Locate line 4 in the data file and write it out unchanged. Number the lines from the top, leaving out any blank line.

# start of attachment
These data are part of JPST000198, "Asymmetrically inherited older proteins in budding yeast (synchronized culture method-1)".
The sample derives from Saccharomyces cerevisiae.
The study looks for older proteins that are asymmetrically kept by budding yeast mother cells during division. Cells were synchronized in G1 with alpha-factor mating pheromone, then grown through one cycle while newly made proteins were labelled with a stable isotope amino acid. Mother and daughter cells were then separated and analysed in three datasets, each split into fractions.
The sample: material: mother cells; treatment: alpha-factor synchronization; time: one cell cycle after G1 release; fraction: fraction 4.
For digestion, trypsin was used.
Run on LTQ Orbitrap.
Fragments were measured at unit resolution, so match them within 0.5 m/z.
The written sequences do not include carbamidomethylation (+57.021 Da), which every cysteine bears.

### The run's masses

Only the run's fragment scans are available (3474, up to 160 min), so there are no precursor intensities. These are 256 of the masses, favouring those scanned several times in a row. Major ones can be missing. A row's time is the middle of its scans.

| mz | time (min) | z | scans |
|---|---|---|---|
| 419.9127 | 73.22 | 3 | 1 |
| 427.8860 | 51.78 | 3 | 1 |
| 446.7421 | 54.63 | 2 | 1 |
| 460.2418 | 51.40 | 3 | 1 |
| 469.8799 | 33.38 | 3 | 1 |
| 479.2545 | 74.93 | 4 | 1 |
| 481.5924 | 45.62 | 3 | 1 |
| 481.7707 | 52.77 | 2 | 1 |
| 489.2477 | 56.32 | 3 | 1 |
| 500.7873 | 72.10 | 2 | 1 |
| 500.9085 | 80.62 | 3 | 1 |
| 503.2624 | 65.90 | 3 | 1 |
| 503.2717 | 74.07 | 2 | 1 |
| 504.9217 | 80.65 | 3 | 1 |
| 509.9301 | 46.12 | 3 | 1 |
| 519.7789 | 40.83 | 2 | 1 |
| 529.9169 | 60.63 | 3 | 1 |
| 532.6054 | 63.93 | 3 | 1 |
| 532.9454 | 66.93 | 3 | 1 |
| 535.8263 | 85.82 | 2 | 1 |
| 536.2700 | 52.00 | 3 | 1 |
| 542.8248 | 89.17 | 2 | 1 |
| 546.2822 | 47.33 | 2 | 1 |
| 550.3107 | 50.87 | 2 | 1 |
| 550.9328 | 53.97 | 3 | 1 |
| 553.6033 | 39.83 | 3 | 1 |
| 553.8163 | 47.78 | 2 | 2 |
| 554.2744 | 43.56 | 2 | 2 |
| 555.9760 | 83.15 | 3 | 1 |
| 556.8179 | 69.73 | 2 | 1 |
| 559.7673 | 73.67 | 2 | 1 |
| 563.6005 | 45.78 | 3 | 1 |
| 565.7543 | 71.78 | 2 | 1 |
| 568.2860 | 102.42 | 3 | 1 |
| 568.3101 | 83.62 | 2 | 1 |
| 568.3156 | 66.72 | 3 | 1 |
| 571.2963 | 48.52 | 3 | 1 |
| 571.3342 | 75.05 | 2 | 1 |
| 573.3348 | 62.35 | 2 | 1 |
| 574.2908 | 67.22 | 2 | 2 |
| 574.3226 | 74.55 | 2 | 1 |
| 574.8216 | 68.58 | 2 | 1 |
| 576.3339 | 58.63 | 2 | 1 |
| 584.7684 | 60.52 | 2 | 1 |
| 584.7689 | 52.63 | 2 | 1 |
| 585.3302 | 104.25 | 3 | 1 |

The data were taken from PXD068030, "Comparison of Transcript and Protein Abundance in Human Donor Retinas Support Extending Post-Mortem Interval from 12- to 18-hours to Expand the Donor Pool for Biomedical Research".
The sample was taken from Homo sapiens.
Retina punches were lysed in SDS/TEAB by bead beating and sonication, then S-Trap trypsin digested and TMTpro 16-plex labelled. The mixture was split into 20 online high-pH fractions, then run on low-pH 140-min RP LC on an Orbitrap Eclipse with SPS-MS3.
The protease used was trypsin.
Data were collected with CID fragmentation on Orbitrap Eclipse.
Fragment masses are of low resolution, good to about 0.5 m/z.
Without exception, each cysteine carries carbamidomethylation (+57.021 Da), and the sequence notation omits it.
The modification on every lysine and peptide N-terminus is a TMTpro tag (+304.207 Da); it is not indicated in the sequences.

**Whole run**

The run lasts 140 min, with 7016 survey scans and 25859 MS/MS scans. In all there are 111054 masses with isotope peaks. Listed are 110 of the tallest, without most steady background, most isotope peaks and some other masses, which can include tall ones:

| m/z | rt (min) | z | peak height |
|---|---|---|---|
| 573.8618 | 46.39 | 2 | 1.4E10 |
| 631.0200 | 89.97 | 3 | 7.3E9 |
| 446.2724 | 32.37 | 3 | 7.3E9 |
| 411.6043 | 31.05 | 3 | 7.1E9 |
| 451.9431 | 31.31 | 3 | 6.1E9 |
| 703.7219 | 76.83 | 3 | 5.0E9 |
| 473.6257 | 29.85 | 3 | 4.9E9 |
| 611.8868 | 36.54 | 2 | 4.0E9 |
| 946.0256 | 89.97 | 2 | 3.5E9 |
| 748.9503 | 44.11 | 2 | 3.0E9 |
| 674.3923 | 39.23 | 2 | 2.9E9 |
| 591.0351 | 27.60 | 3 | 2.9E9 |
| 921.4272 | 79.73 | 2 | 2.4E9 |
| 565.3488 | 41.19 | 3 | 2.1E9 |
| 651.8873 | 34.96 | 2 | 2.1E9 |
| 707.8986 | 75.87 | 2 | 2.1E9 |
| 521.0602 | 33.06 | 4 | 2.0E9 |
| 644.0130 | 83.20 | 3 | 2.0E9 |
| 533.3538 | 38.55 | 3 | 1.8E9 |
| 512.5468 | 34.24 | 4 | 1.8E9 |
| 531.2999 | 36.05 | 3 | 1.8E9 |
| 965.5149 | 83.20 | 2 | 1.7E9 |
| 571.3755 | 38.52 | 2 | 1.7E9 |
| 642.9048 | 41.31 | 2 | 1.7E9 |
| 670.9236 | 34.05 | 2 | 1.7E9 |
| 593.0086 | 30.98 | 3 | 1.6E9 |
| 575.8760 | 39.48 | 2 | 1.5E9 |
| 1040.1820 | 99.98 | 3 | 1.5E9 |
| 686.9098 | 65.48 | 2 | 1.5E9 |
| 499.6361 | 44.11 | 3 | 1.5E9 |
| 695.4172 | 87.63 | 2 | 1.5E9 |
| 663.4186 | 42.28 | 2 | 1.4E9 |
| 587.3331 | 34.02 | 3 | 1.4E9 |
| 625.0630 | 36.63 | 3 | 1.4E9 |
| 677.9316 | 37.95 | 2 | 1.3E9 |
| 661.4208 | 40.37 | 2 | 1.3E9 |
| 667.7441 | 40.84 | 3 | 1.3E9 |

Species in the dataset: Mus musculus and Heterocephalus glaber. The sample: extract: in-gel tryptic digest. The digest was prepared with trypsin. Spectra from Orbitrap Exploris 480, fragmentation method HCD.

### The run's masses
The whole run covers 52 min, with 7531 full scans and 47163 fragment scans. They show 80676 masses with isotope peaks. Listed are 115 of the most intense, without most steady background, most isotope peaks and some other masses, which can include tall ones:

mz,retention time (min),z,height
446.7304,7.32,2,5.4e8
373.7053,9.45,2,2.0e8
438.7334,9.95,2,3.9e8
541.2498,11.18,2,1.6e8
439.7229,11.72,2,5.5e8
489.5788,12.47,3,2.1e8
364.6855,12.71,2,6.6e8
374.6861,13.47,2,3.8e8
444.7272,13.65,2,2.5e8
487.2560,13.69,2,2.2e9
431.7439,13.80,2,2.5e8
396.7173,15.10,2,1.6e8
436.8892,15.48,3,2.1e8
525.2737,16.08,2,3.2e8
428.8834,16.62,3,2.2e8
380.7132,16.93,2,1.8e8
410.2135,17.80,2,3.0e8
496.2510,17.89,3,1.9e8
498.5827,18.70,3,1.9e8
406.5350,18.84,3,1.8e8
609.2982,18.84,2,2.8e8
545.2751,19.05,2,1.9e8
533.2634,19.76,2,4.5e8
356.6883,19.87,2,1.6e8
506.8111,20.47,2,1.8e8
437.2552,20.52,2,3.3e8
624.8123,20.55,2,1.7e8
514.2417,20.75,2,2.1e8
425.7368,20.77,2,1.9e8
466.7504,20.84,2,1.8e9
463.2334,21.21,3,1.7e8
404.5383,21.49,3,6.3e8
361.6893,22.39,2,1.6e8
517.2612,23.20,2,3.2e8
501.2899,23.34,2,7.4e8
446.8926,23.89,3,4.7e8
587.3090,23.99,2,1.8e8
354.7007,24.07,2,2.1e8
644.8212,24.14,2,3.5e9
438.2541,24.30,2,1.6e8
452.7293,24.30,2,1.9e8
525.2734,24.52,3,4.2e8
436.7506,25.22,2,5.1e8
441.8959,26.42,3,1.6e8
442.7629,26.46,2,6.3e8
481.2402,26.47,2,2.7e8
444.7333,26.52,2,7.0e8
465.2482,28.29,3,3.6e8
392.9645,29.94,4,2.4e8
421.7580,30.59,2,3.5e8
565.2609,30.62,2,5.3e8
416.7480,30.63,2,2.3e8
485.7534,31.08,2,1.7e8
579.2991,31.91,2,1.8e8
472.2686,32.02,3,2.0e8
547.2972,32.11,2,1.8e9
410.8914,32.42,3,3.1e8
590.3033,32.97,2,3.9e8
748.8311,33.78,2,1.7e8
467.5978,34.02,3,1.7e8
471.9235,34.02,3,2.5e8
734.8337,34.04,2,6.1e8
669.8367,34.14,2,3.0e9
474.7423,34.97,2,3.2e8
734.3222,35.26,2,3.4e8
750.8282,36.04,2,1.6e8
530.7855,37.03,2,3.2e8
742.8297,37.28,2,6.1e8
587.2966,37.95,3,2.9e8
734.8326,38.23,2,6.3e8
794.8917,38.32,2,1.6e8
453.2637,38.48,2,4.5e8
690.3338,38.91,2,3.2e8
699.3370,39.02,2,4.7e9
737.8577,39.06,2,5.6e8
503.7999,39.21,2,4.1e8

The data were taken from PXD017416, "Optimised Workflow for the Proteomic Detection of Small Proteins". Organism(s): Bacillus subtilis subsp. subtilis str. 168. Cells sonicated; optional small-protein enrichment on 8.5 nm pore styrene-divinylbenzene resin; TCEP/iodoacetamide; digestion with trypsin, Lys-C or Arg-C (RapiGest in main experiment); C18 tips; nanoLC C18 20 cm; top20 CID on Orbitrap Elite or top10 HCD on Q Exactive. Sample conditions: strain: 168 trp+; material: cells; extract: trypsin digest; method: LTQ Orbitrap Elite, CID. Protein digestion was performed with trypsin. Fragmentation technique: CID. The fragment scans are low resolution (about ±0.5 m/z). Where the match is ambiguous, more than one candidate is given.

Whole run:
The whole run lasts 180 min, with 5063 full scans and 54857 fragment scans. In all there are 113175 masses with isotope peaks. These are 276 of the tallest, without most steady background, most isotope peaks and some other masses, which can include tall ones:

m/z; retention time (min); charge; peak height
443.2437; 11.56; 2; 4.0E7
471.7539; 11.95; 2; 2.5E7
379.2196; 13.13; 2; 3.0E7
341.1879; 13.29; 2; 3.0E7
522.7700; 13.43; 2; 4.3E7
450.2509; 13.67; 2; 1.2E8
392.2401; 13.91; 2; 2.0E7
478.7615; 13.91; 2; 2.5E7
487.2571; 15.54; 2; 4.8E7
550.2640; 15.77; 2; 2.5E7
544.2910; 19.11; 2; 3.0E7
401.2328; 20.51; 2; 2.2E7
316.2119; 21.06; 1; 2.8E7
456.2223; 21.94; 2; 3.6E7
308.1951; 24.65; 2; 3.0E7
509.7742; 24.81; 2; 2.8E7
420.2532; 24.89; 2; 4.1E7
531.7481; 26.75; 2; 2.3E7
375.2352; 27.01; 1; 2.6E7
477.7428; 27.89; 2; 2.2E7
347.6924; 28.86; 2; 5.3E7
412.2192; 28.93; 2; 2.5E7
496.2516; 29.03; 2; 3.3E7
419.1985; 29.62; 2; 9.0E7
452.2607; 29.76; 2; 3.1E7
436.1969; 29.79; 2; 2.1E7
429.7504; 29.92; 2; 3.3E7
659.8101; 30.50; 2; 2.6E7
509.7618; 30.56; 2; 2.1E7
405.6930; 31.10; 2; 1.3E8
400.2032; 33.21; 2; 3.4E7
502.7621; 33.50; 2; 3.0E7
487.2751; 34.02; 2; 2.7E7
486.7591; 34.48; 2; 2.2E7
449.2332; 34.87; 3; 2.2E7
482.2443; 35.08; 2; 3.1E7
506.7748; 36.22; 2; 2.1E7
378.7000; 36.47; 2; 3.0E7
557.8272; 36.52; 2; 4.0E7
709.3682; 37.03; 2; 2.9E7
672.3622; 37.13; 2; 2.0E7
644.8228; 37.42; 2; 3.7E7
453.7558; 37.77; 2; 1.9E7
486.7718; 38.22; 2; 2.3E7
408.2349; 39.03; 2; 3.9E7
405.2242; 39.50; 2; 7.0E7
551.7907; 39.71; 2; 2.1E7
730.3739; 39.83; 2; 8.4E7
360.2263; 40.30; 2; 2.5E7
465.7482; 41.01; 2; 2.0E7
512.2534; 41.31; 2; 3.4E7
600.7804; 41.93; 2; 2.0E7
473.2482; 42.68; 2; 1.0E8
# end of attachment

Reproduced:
The sample: material: mother cells; treatment: alpha-factor synchronization; time: one cell cycle after G1 release; fraction: fraction 4.